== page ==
skip to main content


Title: Targeted editing and evolution of engineered ribosomes in vivo by filtered editing
Abstract

Genome editing technologies introduce targeted chromosomal modifications in organisms yet are constrained by the inability to selectively modify repetitive genetic elements. Here we describe filtered editing, a genome editing method that embeds group 1 self-splicing introns into repetitive genetic elements to construct unique genetic addresses that can be selectively modified. We introduce intron-containing ribosomes into theE. coligenome and perform targeted modifications of these ribosomes using CRISPR/Cas9 and multiplex automated genome engineering. Self-splicing of introns post-transcription yields scarless RNA molecules, generating a complex library of targeted combinatorial variants. We use filtered editing to co-evolve the 16S rRNA to tune the ribosome’s translational efficiency and the 23S rRNA to isolate antibiotic-resistant ribosome variants without interfering with native translation. This work sets the stage to engineer mutant ribosomes that polymerize abiological monomers with diverse chemistries and expands the scope of genome engineering for precise editing and evolution of repetitive DNA sequences.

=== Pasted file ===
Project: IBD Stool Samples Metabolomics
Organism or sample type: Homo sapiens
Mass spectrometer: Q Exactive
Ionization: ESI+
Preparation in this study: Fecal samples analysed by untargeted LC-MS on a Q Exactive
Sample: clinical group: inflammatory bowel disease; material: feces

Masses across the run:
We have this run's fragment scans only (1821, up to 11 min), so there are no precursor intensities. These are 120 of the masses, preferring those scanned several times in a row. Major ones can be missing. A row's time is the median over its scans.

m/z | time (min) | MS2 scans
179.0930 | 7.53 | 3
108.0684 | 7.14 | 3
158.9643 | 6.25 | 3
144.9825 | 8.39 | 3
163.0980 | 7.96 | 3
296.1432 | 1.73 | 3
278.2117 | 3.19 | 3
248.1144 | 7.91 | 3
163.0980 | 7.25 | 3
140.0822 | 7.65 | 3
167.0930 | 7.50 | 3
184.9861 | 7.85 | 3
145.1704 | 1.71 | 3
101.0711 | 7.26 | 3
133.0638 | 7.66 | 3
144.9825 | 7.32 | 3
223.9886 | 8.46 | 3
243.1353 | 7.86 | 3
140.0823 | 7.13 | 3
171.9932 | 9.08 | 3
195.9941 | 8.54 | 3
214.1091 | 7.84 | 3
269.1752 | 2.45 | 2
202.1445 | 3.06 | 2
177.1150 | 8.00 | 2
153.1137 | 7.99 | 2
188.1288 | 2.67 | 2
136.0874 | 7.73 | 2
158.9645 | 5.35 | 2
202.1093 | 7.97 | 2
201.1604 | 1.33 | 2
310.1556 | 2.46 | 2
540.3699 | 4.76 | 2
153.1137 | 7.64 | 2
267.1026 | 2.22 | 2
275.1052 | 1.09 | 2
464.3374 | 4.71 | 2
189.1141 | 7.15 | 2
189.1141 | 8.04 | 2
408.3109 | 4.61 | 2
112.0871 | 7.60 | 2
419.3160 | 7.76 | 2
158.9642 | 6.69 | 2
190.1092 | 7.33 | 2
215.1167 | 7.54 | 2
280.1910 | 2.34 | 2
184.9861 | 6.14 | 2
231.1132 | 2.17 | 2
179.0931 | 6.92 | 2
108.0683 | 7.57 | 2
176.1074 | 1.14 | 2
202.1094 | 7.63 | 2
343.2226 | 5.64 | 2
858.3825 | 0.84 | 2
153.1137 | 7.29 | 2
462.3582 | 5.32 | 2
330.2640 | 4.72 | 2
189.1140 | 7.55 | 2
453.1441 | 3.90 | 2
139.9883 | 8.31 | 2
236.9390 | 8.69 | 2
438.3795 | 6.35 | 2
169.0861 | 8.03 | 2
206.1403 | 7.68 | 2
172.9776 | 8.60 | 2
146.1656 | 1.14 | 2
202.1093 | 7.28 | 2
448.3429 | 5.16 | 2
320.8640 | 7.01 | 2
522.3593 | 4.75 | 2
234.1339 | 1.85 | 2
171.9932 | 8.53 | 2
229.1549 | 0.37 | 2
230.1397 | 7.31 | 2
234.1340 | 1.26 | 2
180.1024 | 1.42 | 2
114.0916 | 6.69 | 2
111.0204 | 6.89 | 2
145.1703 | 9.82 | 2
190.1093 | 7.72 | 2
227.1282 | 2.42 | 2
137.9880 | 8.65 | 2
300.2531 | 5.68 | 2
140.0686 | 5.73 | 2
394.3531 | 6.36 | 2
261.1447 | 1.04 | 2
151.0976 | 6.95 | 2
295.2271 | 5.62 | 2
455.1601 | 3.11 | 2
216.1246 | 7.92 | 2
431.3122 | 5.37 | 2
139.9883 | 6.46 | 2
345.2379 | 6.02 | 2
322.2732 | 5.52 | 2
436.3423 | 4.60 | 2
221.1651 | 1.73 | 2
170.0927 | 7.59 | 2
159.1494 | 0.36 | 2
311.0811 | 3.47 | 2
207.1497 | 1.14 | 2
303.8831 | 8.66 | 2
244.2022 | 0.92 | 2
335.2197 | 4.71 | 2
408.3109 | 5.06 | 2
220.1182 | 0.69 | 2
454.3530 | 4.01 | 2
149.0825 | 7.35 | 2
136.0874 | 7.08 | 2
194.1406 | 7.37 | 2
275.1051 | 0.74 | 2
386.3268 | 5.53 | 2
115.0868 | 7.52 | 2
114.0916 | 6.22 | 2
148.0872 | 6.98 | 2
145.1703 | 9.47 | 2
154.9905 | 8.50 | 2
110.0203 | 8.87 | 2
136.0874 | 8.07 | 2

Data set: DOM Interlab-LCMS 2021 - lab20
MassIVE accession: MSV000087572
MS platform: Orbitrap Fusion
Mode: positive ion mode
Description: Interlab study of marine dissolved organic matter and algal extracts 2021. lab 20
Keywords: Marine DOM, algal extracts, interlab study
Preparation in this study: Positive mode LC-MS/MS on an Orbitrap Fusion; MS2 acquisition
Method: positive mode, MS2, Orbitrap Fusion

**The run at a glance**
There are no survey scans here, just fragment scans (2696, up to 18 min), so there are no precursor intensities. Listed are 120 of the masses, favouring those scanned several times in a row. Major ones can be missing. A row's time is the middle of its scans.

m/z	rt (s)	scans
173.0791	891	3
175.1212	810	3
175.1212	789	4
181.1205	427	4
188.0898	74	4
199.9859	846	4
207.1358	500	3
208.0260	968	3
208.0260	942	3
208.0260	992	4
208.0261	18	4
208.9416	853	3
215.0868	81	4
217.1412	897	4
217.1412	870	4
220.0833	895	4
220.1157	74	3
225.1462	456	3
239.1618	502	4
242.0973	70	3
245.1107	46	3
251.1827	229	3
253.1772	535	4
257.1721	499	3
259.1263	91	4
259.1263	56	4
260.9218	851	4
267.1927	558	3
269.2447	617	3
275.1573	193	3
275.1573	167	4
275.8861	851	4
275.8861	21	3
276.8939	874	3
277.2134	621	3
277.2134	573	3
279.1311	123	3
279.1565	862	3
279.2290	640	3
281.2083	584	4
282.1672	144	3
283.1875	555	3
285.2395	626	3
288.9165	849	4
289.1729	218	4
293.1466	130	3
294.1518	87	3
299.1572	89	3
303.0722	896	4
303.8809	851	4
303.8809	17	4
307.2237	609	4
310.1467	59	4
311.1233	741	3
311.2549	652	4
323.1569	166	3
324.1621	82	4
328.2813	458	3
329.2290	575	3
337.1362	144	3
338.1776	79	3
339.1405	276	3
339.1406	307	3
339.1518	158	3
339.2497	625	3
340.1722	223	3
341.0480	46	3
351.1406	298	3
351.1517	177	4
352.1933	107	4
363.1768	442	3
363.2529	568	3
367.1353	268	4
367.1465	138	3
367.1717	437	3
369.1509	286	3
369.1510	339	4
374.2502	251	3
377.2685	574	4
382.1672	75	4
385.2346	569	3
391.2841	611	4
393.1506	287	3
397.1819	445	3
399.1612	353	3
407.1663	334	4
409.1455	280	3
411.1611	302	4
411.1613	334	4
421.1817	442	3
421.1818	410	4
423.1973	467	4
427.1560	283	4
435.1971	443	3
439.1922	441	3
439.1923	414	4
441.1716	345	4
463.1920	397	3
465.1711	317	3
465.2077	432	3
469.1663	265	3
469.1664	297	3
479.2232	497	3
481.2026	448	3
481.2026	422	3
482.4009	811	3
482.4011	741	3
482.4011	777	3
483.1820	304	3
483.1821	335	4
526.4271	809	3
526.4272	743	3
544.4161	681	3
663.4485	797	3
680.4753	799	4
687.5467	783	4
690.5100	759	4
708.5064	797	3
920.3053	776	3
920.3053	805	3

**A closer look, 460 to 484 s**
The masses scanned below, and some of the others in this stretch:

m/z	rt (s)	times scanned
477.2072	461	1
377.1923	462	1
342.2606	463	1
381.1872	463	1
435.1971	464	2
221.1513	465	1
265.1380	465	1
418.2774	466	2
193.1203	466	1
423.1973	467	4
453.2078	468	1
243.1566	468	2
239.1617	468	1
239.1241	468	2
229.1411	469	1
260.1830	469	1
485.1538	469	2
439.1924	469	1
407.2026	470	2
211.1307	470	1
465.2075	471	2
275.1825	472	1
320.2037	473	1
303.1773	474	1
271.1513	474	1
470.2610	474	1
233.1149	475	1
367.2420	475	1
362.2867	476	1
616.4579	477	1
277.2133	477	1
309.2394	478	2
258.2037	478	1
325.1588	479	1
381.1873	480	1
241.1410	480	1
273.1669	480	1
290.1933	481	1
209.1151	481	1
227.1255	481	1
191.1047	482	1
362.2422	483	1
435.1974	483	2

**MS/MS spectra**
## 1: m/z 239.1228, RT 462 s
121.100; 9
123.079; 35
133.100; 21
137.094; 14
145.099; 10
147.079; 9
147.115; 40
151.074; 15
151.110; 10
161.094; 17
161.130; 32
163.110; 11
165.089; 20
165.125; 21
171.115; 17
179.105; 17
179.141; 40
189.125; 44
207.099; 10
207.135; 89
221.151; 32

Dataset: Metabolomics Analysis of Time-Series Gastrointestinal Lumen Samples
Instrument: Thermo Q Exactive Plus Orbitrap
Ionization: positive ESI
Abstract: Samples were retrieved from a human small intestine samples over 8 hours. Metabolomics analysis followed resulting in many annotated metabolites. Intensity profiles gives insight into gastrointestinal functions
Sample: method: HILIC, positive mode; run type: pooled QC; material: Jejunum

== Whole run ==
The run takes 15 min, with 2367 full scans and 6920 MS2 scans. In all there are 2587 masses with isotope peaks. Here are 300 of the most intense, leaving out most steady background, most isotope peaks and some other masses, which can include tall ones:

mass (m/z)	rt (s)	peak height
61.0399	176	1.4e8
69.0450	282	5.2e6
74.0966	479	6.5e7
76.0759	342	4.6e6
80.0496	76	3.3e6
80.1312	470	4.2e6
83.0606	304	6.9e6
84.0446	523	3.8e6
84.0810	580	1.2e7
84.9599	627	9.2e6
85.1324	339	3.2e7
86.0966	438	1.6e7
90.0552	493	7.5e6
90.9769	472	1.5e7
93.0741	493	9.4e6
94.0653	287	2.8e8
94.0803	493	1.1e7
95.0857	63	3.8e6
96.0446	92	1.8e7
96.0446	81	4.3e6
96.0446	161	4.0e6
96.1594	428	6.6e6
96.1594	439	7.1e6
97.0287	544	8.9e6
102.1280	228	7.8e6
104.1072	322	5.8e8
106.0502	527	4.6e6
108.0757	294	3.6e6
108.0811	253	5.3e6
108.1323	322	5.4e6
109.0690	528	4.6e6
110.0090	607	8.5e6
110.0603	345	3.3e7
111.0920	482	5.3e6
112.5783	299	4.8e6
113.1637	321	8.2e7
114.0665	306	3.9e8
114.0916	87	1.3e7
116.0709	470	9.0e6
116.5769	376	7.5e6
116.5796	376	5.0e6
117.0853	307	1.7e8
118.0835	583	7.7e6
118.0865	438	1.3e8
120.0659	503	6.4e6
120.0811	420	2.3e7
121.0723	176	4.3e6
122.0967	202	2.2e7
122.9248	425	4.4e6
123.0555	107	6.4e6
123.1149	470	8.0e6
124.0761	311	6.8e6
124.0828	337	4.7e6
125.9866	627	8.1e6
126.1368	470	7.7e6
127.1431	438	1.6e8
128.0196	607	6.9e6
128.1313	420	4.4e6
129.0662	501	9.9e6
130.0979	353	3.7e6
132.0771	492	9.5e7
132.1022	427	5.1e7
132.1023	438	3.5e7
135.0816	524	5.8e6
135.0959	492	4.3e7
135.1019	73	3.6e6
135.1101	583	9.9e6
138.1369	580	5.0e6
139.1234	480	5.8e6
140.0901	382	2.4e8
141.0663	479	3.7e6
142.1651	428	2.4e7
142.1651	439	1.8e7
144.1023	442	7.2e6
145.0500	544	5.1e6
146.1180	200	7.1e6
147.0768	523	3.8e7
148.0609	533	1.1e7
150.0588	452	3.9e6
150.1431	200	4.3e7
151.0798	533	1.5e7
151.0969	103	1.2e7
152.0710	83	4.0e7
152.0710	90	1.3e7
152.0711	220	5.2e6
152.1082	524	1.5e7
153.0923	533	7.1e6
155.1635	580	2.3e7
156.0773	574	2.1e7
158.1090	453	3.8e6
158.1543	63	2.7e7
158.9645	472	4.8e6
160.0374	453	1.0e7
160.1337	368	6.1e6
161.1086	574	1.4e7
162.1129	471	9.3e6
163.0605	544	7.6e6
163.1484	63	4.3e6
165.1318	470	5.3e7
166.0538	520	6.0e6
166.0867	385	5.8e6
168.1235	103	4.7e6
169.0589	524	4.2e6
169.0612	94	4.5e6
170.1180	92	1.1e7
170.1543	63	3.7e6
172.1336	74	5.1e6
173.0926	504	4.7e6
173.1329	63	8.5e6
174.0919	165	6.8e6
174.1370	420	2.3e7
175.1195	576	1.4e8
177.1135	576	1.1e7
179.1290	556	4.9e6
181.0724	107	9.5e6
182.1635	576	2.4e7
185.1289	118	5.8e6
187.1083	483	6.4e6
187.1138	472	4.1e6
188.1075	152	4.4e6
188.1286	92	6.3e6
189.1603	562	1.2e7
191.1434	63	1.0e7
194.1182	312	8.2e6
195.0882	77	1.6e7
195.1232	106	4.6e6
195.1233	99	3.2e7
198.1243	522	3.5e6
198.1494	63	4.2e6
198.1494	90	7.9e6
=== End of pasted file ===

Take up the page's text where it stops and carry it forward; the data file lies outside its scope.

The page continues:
more » « less
Award ID(s):
1740549 1935120
NSF-PAR ID:
10361558
Author(s) / Creator(s):
; ; ;
Publisher / Repository:
Nature Publishing Group
Date Published:
Journal Name:
Nature Communications
Volume:
13
Issue:
1
ISSN:
2041-1723
Format(s):
Medium: X
Sponsoring Org:
National Science Foundation
More Like this
  1. Abstract

    Chloroplast genomes have been widely used in studying plant phylogeny and evolution. Several chloroplast genome visualization tools have been developed to display the distribution of genes on the genome. However, these tools do not draw features, such as exons, introns, repetitive elements, and variable sites, disallowing in‐depth examination of the genome structures. Here, we developed and validated a software package called Chloroplast Genome Viewers (CPGView). CPGView can draw three maps showing (i) the distributions of genes, variable sites, and repetitive sequences, including microsatellites, tandem and dispersed repeats; (ii) the structure of the cis‐splicing genes after adjusting the exon‐intron boundary positions using a coordinate scaling algorithm, and (iii) the structure of the trans‐splicing generps12. To test the accuracy of CPGView, we sequenced, assembled, and annotated 31 chloroplast genomes from 31 genera of 22 families. CPGView drew maps correctly for all the 31 chloroplast genomes. Lastly, we used CPGView to examine 5998 publicly released chloroplast genomes from 2513 genera of 553 families. CPGView succeeded in plotting maps for 5882 but failed to plot maps for 116 chloroplast genomes. Further examination showed that the annotations of these 116 genomes had various errors needing manual correction. The test on newly generated data and publicly available data demonstrated the ability of CPGView to identify errors in the annotations of chloroplast genomes. CPGView will become a widely used tool to study the detailed structure of chloroplast genomes. The web version of CPGView can be accessed fromhttp://www.1kmpg.cn/cpgview.

     
    more » « less
  2. Abstract